Sorry for the delay. Might have to go to once every other week for the foreseeable future:

    Chapter Seventeen

    Captain Sean Thorton of the starship Essex realized he probably shouldn’t have said anything, but given the idle and tranquil setting of the cold weather third planet, about the only trouble the landing party could get in was frostbite. And while he was disappointed that there was little of interest on the planet, he still found being here a refreshing change of pace. Since the end of the Potemkin’s five year mission and his time as commander of the Tokyo, Thorton had spent his days closer to the Federation’s core sectors or along the Klingon border, never anywhere remotely this far into the unknown. The planet probably wouldn’t make the short list of interesting locations in this part of the galaxy, but he could at least say that he and his crew were among the first to set foot upon it.

    “What’s taking them so long?” asked Doc. They were standing in the clearing where they had beamed down to and Thorton could only guess that the rest of the party were in the woods as Thalla had indicated a few moments ago. “Don’t tell me they actually found something.”

    “If there was any trouble they would have told us,” Thorton said. He could have beeped them on their communicators, but regulations limited their use to emergency and transport situations only so as to minimize the disturbance to local wildlife. After all, one couldn’t know if the chirp of a communicator could reveal their presence to unseen sentient life or at the very least irritate grazing animals to the point of stampeding. Not seeing either, he pulled his communicator out and flipped it open, saying, “Landing party to Essex.”

    “Go ahead, landing party,” answered Dumont.

    “We’re almost done down here, though our science contingent is checking something out in the woods. Do you have a read on where they are?”

    “One moment, sir.” Perhaps if Thorton had brought a tricorder he wouldn’t have needed to ask even though he could have had Doc use his, though its range was limited in comparison to standard tricorders. Readings indicate they’re closing on your position now. Less than thirty meters.”

    “I think we’ve found them ourselves,” said Thorton as the rest of his landing party entered the clearing. “Anything to report?”

    “No sir,” Thalla replied. “Readings briefly indicated an unusual magnetic anomaly however our tricorders were unable to isolate it. Recommend we return to the ship.”

    “Did you catch that, Essex?”

    “Yes, sir. Transporters standing by.”

    “Beam us up on your next pass,” the captain concluded. “Landing party out.”

    “Magnetic anomaly?” asked Parker. “Is that good or bad?”

    “Debatable, Doctor,” said the science officer. “We were not able to localize the source since it was beyond the radius you ordered, Captain. Readings detected the signs of a rare metal deposit, though readings do not indicate that it extends into the hypersonic range. We will need the ship’s sensors for verification.”

    “Well, I’m no geologist, but that precludes the likes of dilithium.” The hypersonic series of the Periodic Table of Elements included the very crystals that made matter/antimatter reactors aboard starships like the Essex function and if they had been on this planet, it would have gone from being forgettable to being worth fighting over and Thorton might have found himself thankful if there weren’t any such readings here, anyway.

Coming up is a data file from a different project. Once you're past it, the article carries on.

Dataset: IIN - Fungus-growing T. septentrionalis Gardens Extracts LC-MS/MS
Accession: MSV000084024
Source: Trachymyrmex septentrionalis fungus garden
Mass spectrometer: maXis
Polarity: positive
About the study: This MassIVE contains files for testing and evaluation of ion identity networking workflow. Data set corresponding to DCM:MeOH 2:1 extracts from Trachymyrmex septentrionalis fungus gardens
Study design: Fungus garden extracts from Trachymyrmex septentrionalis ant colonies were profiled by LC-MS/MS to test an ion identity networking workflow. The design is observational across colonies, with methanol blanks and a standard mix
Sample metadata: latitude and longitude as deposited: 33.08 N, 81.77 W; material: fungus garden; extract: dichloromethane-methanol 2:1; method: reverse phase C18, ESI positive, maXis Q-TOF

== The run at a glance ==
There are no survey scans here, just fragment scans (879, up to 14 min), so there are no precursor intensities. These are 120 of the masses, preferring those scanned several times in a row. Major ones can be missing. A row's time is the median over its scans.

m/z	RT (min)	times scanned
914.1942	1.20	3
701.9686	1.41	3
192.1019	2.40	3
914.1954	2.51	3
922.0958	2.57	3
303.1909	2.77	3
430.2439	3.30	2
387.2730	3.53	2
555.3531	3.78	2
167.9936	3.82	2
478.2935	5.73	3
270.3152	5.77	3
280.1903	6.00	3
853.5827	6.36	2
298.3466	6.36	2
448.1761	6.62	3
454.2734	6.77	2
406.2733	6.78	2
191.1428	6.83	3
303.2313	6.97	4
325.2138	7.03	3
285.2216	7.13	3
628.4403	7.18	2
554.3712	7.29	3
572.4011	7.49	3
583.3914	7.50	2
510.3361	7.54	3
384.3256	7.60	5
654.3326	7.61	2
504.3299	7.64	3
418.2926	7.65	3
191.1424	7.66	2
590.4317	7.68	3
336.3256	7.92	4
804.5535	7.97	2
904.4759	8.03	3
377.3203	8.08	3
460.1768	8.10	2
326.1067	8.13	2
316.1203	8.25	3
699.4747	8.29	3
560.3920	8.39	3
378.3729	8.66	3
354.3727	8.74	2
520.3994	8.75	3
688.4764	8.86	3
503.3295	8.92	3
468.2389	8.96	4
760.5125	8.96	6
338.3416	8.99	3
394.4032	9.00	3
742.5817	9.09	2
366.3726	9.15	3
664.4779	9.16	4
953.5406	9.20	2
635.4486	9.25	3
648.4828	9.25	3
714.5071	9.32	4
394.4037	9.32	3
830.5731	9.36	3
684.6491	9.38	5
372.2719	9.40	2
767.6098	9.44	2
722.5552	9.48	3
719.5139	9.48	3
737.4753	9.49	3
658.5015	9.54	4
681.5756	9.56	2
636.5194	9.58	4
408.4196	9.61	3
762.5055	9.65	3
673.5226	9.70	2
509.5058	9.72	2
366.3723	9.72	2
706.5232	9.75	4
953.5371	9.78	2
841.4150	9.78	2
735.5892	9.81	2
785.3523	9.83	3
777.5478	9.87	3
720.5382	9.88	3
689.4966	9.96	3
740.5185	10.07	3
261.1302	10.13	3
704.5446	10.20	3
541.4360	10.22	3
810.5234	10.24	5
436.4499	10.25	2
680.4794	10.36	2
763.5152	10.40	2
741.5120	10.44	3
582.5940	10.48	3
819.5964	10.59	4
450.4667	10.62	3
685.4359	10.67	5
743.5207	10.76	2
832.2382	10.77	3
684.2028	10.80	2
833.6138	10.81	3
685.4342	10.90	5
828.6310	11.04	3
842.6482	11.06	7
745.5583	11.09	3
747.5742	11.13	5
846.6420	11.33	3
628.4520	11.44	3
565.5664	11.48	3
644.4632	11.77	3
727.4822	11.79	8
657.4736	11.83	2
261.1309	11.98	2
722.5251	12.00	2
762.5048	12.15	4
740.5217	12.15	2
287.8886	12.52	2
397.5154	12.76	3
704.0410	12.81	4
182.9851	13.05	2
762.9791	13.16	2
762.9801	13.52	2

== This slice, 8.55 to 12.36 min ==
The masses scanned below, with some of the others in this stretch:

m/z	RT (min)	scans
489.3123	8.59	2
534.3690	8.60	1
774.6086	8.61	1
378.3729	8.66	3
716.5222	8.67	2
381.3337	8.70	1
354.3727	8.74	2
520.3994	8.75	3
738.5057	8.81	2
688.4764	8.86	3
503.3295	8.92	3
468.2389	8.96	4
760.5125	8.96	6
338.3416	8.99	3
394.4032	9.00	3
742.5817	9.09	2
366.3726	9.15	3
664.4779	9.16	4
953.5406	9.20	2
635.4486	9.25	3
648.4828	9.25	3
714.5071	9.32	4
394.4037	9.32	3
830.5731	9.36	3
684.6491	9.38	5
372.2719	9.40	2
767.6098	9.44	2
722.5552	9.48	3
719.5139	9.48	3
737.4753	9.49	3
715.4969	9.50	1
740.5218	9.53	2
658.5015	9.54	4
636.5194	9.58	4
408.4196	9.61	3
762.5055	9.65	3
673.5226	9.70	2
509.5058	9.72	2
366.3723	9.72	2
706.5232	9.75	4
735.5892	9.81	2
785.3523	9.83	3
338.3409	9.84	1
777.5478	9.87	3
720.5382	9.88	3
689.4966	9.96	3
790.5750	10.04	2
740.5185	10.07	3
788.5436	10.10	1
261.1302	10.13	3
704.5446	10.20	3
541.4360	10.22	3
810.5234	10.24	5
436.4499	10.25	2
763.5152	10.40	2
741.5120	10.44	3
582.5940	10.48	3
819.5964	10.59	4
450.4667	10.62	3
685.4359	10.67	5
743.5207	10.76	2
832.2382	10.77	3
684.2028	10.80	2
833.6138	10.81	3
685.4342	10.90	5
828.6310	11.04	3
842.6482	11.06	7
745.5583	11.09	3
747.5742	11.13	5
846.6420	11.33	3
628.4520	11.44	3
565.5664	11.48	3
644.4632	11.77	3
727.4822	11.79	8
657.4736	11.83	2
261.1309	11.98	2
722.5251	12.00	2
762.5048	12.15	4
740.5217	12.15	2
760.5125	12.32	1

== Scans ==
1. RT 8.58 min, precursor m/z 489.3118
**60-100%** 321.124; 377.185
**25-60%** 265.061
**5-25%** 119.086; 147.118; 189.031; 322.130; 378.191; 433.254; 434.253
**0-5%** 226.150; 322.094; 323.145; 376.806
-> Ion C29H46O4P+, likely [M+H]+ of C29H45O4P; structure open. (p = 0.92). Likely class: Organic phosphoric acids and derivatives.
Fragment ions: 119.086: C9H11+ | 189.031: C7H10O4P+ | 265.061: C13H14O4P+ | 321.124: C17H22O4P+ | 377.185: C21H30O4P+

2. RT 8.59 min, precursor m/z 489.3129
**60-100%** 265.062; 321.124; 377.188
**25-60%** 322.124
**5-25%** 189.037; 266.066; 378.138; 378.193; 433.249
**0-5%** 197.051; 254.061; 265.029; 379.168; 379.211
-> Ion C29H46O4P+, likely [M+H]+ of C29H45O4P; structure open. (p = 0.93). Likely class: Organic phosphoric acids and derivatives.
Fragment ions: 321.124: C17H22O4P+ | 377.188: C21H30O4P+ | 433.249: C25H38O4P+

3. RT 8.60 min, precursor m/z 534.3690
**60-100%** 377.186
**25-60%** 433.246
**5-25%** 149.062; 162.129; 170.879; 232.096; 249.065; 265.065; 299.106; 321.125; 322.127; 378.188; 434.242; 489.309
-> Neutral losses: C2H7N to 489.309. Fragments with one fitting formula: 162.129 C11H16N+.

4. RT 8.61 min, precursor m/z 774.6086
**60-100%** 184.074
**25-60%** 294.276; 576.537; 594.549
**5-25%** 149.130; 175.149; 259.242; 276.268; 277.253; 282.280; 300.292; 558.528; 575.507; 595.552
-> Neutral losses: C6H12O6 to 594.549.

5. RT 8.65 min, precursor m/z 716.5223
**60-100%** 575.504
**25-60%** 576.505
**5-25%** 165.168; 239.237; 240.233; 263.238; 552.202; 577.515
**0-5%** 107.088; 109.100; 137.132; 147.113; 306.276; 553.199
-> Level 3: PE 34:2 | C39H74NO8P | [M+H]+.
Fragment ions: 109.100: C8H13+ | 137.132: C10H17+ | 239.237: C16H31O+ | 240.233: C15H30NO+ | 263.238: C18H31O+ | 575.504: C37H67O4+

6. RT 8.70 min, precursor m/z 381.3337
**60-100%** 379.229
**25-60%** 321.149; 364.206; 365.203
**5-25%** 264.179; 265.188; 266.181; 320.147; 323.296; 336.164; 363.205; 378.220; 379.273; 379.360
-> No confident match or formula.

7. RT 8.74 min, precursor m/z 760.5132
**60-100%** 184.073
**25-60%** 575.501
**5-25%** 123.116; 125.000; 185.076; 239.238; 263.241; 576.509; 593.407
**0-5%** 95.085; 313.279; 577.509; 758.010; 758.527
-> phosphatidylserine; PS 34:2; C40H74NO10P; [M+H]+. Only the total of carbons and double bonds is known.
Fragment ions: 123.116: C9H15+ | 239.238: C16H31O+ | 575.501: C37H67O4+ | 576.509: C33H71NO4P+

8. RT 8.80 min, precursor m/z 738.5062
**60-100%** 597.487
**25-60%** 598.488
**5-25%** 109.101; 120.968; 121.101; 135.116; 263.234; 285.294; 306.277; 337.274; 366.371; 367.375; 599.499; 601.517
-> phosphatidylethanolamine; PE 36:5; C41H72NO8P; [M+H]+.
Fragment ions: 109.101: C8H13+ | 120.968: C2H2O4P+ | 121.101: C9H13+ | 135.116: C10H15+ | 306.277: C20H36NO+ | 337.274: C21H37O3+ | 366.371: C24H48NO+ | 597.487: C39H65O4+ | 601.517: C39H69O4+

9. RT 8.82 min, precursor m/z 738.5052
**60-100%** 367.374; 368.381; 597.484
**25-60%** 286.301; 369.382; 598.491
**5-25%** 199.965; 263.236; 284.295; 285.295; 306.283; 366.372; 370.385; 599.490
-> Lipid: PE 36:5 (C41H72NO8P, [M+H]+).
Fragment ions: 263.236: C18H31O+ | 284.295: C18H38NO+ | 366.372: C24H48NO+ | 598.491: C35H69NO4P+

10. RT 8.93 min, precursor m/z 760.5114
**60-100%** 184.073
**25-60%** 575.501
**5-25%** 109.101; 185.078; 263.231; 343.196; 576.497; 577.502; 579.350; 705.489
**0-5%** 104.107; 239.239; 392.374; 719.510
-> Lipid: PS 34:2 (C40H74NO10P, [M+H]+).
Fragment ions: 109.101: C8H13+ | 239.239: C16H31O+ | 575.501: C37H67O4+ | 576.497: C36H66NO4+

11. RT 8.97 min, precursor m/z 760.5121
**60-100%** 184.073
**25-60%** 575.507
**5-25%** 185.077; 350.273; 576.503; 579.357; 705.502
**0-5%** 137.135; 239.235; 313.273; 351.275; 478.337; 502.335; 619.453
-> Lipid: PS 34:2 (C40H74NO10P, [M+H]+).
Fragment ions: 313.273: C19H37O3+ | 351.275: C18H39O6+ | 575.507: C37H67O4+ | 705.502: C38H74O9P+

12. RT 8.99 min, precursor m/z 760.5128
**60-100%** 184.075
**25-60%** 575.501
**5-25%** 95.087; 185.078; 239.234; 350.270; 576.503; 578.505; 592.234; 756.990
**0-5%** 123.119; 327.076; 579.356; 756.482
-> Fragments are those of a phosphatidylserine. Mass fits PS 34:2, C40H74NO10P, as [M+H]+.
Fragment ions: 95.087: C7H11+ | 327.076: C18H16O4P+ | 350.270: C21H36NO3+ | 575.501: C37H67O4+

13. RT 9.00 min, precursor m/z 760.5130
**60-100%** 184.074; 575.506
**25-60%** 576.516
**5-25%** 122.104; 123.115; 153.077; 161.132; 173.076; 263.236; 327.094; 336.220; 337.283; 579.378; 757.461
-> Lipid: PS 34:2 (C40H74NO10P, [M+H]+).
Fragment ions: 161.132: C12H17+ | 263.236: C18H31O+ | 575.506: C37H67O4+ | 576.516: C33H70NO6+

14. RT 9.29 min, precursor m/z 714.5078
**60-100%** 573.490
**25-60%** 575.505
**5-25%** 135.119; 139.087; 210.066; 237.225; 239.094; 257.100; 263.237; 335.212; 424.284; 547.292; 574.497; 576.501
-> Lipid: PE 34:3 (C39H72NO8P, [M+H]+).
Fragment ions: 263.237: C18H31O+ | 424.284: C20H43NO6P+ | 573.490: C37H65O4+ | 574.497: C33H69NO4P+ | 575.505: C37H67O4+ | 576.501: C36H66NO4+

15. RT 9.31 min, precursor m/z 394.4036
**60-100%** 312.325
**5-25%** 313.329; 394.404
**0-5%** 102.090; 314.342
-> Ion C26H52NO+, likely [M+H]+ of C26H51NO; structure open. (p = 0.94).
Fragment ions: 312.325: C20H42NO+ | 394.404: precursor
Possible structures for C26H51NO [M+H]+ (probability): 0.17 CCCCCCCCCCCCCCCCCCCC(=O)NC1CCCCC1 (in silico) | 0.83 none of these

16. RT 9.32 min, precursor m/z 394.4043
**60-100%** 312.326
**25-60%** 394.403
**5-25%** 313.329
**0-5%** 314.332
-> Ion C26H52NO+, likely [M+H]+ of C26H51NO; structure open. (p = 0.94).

“Did you find anything else worthwhile?” asked Thorton.

    “Negative, sir,” Thalla replied. “More life form readings, but nothing too dissimilar from your Earth, Captain.”

    “And just how many Andorian species do they resemble, Lieutenant?” Parker asked wryly.

    And the answer was rather blunt. “None. In the recorded history of Andoria, no large surface-dwelling species, mammals or otherwise, have ever existed. Surface conditions on my birth world precludes the evolution of such creatures, Doctor.”

    “Ask a silly question…”

    “…Get an accurate response…” Thalla said with a smirk.

    “Smart ass,” quipped Doc.

    “Would you two mind saving the doctor/science officer routine until we get back to the ship?” asked the captain as he gazed up to the blue sky, hoping the delay in transport would not take too long…
    Back on the starship Essex in orbit of System G-181’s third planet, Astrid Dumont also eagerly awaited the return of the landing party. Once they were aboard, then the ship would move on to its next destination; something that would hopefully be more fruitful than the planet below. And then she wouldn’t have to worry about the fact that the captain along with a landing party that included two of the ship’s senior officers were not aboard.

    She had been kept abreast of the findings from the planet, both by the landing party and from Lieutenant Sarkeesian’s orbital scans. So far, everything discovered had fallen in line with all the observations made earlier from space and on the planet’s surface. A world in the midst of an ice age whose life forms had or was in the process of adapting to the new conditions, one that may some day support a sentient species but was many thousands of years away from such an occurrence. Some might see the results of this survey as being ultimately pointless, but Dumont saw the value in giving the crew a change to study even a so-called boring planet like the one below. Sarkeesian took a data slate over from the science station over to the first officer in the captain’s chair.